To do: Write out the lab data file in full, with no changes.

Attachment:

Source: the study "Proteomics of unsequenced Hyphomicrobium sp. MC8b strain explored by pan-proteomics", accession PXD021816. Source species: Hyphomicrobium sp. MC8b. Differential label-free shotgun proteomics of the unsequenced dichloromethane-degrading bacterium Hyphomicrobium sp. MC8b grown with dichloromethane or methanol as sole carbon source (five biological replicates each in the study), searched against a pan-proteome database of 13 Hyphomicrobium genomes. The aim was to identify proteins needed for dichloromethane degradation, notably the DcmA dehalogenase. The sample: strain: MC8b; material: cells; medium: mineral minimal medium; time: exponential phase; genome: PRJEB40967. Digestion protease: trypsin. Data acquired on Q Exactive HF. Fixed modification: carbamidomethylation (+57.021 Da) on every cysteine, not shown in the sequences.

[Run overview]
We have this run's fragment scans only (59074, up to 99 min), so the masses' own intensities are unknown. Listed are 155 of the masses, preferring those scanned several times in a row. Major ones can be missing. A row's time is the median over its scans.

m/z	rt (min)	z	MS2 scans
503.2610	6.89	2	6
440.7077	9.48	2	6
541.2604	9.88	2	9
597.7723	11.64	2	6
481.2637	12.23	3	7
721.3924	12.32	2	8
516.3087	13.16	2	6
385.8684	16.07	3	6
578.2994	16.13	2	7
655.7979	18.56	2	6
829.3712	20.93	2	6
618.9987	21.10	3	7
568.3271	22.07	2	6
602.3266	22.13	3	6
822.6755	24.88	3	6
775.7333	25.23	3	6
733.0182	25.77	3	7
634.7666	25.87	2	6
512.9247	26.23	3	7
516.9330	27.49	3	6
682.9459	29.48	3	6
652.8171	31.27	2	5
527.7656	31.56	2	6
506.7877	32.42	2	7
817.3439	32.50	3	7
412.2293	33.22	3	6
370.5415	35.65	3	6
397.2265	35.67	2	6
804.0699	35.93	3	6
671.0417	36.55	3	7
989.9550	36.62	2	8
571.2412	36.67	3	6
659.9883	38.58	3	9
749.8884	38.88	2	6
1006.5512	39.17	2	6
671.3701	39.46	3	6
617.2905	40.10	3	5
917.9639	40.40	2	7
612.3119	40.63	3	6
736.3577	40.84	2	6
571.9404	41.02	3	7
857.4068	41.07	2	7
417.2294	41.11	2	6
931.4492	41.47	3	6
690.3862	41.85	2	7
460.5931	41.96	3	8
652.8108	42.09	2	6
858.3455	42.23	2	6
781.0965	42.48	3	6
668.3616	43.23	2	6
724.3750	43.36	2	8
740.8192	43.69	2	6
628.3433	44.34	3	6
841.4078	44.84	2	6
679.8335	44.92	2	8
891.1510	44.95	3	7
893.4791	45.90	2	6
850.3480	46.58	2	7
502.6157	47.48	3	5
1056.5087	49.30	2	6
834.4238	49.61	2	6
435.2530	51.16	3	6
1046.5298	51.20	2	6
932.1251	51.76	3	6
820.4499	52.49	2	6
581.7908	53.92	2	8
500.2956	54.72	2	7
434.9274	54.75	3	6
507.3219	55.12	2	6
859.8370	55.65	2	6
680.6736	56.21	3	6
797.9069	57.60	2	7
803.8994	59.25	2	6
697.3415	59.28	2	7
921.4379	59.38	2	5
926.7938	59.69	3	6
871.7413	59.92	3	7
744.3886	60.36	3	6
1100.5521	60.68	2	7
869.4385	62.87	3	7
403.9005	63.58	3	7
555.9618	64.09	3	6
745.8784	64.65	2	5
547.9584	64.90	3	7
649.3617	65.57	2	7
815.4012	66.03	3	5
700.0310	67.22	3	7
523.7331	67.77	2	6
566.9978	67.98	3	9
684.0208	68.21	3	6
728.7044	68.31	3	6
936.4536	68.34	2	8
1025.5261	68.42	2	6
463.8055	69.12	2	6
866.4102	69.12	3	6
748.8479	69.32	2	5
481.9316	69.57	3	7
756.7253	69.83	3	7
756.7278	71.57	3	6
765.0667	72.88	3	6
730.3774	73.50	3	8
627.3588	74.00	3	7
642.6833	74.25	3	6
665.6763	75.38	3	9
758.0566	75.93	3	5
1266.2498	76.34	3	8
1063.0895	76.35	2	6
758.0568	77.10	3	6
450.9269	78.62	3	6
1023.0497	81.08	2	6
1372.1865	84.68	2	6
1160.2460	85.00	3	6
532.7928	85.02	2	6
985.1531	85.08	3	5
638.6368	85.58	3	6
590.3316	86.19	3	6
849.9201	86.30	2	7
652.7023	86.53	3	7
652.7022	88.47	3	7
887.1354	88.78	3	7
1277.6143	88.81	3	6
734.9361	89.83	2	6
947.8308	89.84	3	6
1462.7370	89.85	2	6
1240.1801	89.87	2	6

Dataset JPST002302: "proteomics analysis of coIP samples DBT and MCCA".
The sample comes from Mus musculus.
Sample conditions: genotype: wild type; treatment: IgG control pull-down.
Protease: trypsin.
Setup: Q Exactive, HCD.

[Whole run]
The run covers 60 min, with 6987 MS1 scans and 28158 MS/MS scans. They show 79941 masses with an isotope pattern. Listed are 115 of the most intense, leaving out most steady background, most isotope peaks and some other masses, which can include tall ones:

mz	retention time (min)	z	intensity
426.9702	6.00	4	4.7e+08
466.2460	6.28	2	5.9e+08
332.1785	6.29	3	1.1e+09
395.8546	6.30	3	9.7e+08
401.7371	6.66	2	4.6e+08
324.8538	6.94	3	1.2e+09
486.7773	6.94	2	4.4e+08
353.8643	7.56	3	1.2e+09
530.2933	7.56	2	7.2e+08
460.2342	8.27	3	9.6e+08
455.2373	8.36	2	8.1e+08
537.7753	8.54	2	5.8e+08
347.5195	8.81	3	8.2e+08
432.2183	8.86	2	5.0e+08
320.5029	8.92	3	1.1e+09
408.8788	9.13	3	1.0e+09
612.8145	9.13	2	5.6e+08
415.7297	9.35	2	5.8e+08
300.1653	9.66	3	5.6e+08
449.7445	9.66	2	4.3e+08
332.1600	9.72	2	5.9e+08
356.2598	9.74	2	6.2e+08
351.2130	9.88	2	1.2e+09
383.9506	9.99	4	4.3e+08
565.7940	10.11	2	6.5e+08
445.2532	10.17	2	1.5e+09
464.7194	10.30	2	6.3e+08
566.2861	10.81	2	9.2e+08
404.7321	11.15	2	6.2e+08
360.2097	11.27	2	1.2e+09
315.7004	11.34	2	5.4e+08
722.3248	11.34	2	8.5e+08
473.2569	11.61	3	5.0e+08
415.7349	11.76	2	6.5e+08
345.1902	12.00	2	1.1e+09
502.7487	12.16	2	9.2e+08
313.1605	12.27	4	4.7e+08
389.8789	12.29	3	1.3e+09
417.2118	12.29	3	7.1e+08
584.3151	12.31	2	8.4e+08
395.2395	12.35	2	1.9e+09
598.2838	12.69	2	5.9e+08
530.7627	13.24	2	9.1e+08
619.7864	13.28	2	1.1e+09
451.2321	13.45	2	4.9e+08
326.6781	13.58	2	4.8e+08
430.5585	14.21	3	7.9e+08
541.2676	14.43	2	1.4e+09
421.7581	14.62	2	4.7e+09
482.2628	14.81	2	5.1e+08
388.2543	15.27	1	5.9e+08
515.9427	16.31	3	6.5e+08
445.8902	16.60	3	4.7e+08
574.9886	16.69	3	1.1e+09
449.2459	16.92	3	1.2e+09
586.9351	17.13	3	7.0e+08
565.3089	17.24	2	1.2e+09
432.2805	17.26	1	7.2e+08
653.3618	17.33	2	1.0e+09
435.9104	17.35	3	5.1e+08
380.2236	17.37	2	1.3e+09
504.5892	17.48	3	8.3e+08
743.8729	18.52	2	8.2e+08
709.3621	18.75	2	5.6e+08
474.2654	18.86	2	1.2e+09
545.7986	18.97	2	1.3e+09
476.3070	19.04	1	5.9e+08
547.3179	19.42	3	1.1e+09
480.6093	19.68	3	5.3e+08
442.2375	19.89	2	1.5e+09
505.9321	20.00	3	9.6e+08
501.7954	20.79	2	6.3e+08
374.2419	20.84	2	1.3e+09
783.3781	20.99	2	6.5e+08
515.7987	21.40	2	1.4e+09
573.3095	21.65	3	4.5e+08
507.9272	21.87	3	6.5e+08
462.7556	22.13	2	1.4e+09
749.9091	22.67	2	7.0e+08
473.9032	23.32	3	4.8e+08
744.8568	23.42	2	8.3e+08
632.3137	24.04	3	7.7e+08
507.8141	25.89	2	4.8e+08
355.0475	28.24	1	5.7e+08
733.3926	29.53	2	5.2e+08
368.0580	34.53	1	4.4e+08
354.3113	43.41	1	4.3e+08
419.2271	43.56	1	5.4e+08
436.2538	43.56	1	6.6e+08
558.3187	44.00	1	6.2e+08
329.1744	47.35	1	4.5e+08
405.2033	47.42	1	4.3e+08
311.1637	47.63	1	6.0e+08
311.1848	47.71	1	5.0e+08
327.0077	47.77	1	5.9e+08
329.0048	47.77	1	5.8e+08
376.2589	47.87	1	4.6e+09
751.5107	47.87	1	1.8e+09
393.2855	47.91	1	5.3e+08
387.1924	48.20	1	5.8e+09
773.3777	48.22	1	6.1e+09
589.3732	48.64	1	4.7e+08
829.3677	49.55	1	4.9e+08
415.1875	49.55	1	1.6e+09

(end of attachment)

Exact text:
Source: the study "Proteomics of unsequenced Hyphomicrobium sp. MC8b strain explored by pan-proteomics", accession PXD021816. Source species: Hyphomicrobium sp. MC8b. Differential label-free shotgun proteomics of the unsequenced dichloromethane-degrading bacterium Hyphomicrobium sp. MC8b grown with dichloromethane or methanol as sole carbon source (five biological replicates each in the study), searched against a pan-proteome database of 13 Hyphomicrobium genomes. The aim was to identify proteins needed for dichloromethane degradation, notably the DcmA dehalogenase. The sample: strain: MC8b; material: cells; medium: mineral minimal medium; time: exponential phase; genome: PRJEB40967. Digestion protease: trypsin. Data acquired on Q Exactive HF. Fixed modification: carbamidomethylation (+57.021 Da) on every cysteine, not shown in the sequences.

[Run overview]
We have this run's fragment scans only (59074, up to 99 min), so the masses' own intensities are unknown. Listed are 155 of the masses, preferring those scanned several times in a row. Major ones can be missing. A row's time is the median over its scans.

m/z	rt (min)	z	MS2 scans
503.2610	6.89	2	6
440.7077	9.48	2	6
541.2604	9.88	2	9
597.7723	11.64	2	6
481.2637	12.23	3	7
721.3924	12.32	2	8
516.3087	13.16	2	6
385.8684	16.07	3	6
578.2994	16.13	2	7
655.7979	18.56	2	6
829.3712	20.93	2	6
618.9987	21.10	3	7
568.3271	22.07	2	6
602.3266	22.13	3	6
822.6755	24.88	3	6
775.7333	25.23	3	6
733.0182	25.77	3	7
634.7666	25.87	2	6
512.9247	26.23	3	7
516.9330	27.49	3	6
682.9459	29.48	3	6
652.8171	31.27	2	5
527.7656	31.56	2	6
506.7877	32.42	2	7
817.3439	32.50	3	7
412.2293	33.22	3	6
370.5415	35.65	3	6
397.2265	35.67	2	6
804.0699	35.93	3	6
671.0417	36.55	3	7
989.9550	36.62	2	8
571.2412	36.67	3	6
659.9883	38.58	3	9
749.8884	38.88	2	6
1006.5512	39.17	2	6
671.3701	39.46	3	6
617.2905	40.10	3	5
917.9639	40.40	2	7
612.3119	40.63	3	6
736.3577	40.84	2	6
571.9404	41.02	3	7
857.4068	41.07	2	7
417.2294	41.11	2	6
931.4492	41.47	3	6
690.3862	41.85	2	7
460.5931	41.96	3	8
652.8108	42.09	2	6
858.3455	42.23	2	6
781.0965	42.48	3	6
668.3616	43.23	2	6
724.3750	43.36	2	8
740.8192	43.69	2	6
628.3433	44.34	3	6
841.4078	44.84	2	6
679.8335	44.92	2	8
891.1510	44.95	3	7
893.4791	45.90	2	6
850.3480	46.58	2	7
502.6157	47.48	3	5
1056.5087	49.30	2	6
834.4238	49.61	2	6
435.2530	51.16	3	6
1046.5298	51.20	2	6
932.1251	51.76	3	6
820.4499	52.49	2	6
581.7908	53.92	2	8
500.2956	54.72	2	7
434.9274	54.75	3	6
507.3219	55.12	2	6
859.8370	55.65	2	6
680.6736	56.21	3	6
797.9069	57.60	2	7
803.8994	59.25	2	6
697.3415	59.28	2	7
921.4379	59.38	2	5
926.7938	59.69	3	6
871.7413	59.92	3	7
744.3886	60.36	3	6
1100.5521	60.68	2	7
869.4385	62.87	3	7
403.9005	63.58	3	7
555.9618	64.09	3	6
745.8784	64.65	2	5
547.9584	64.90	3	7
649.3617	65.57	2	7
815.4012	66.03	3	5
700.0310	67.22	3	7
523.7331	67.77	2	6
566.9978	67.98	3	9
684.0208	68.21	3	6
728.7044	68.31	3	6
936.4536	68.34	2	8
1025.5261	68.42	2	6
463.8055	69.12	2	6
866.4102	69.12	3	6
748.8479	69.32	2	5
481.9316	69.57	3	7
756.7253	69.83	3	7
756.7278	71.57	3	6
765.0667	72.88	3	6
730.3774	73.50	3	8
627.3588	74.00	3	7
642.6833	74.25	3	6
665.6763	75.38	3	9
758.0566	75.93	3	5
1266.2498	76.34	3	8
1063.0895	76.35	2	6
758.0568	77.10	3	6
450.9269	78.62	3	6
1023.0497	81.08	2	6
1372.1865	84.68	2	6
1160.2460	85.00	3	6
532.7928	85.02	2	6
985.1531	85.08	3	5
638.6368	85.58	3	6
590.3316	86.19	3	6
849.9201	86.30	2	7
652.7023	86.53	3	7
652.7022	88.47	3	7
887.1354	88.78	3	7
1277.6143	88.81	3	6
734.9361	89.83	2	6
947.8308	89.84	3	6
1462.7370	89.85	2	6
1240.1801	89.87	2	6

Dataset JPST002302: "proteomics analysis of coIP samples DBT and MCCA".
The sample comes from Mus musculus.
Sample conditions: genotype: wild type; treatment: IgG control pull-down.
Protease: trypsin.
Setup: Q Exactive, HCD.

[Whole run]
The run covers 60 min, with 6987 MS1 scans and 28158 MS/MS scans. They show 79941 masses with an isotope pattern. Listed are 115 of the most intense, leaving out most steady background, most isotope peaks and some other masses, which can include tall ones:

mz	retention time (min)	z	intensity
426.9702	6.00	4	4.7e+08
466.2460	6.28	2	5.9e+08
332.1785	6.29	3	1.1e+09
395.8546	6.30	3	9.7e+08
401.7371	6.66	2	4.6e+08
324.8538	6.94	3	1.2e+09
486.7773	6.94	2	4.4e+08
353.8643	7.56	3	1.2e+09
530.2933	7.56	2	7.2e+08
460.2342	8.27	3	9.6e+08
455.2373	8.36	2	8.1e+08
537.7753	8.54	2	5.8e+08
347.5195	8.81	3	8.2e+08
432.2183	8.86	2	5.0e+08
320.5029	8.92	3	1.1e+09
408.8788	9.13	3	1.0e+09
612.8145	9.13	2	5.6e+08
415.7297	9.35	2	5.8e+08
300.1653	9.66	3	5.6e+08
449.7445	9.66	2	4.3e+08
332.1600	9.72	2	5.9e+08
356.2598	9.74	2	6.2e+08
351.2130	9.88	2	1.2e+09
383.9506	9.99	4	4.3e+08
565.7940	10.11	2	6.5e+08
445.2532	10.17	2	1.5e+09
464.7194	10.30	2	6.3e+08
566.2861	10.81	2	9.2e+08
404.7321	11.15	2	6.2e+08
360.2097	11.27	2	1.2e+09
315.7004	11.34	2	5.4e+08
722.3248	11.34	2	8.5e+08
473.2569	11.61	3	5.0e+08
415.7349	11.76	2	6.5e+08
345.1902	12.00	2	1.1e+09
502.7487	12.16	2	9.2e+08
313.1605	12.27	4	4.7e+08
389.8789	12.29	3	1.3e+09
417.2118	12.29	3	7.1e+08
584.3151	12.31	2	8.4e+08
395.2395	12.35	2	1.9e+09
598.2838	12.69	2	5.9e+08
530.7627	13.24	2	9.1e+08
619.7864	13.28	2	1.1e+09
451.2321	13.45	2	4.9e+08
326.6781	13.58	2	4.8e+08
430.5585	14.21	3	7.9e+08
541.2676	14.43	2	1.4e+09
421.7581	14.62	2	4.7e+09
482.2628	14.81	2	5.1e+08
388.2543	15.27	1	5.9e+08
515.9427	16.31	3	6.5e+08
445.8902	16.60	3	4.7e+08
574.9886	16.69	3	1.1e+09
449.2459	16.92	3	1.2e+09
586.9351	17.13	3	7.0e+08
565.3089	17.24	2	1.2e+09
432.2805	17.26	1	7.2e+08
653.3618	17.33	2	1.0e+09
435.9104	17.35	3	5.1e+08
380.2236	17.37	2	1.3e+09
504.5892	17.48	3	8.3e+08
743.8729	18.52	2	8.2e+08
709.3621	18.75	2	5.6e+08
474.2654	18.86	2	1.2e+09
545.7986	18.97	2	1.3e+09
476.3070	19.04	1	5.9e+08
547.3179	19.42	3	1.1e+09
480.6093	19.68	3	5.3e+08
442.2375	19.89	2	1.5e+09
505.9321	20.00	3	9.6e+08
501.7954	20.79	2	6.3e+08
374.2419	20.84	2	1.3e+09
783.3781	20.99	2	6.5e+08
515.7987	21.40	2	1.4e+09
573.3095	21.65	3	4.5e+08
507.9272	21.87	3	6.5e+08
462.7556	22.13	2	1.4e+09
749.9091	22.67	2	7.0e+08
473.9032	23.32	3	4.8e+08
744.8568	23.42	2	8.3e+08
632.3137	24.04	3	7.7e+08
507.8141	25.89	2	4.8e+08
355.0475	28.24	1	5.7e+08
733.3926	29.53	2	5.2e+08
368.0580	34.53	1	4.4e+08
354.3113	43.41	1	4.3e+08
419.2271	43.56	1	5.4e+08
436.2538	43.56	1	6.6e+08
558.3187	44.00	1	6.2e+08
329.1744	47.35	1	4.5e+08
405.2033	47.42	1	4.3e+08
311.1637	47.63	1	6.0e+08
311.1848	47.71	1	5.0e+08
327.0077	47.77	1	5.9e+08
329.0048	47.77	1	5.8e+08
376.2589	47.87	1	4.6e+09
751.5107	47.87	1	1.8e+09
393.2855	47.91	1	5.3e+08
387.1924	48.20	1	5.8e+09
773.3777	48.22	1	6.1e+09
589.3732	48.64	1	4.7e+08
829.3677	49.55	1	4.9e+08
415.1875	49.55	1	1.6e+09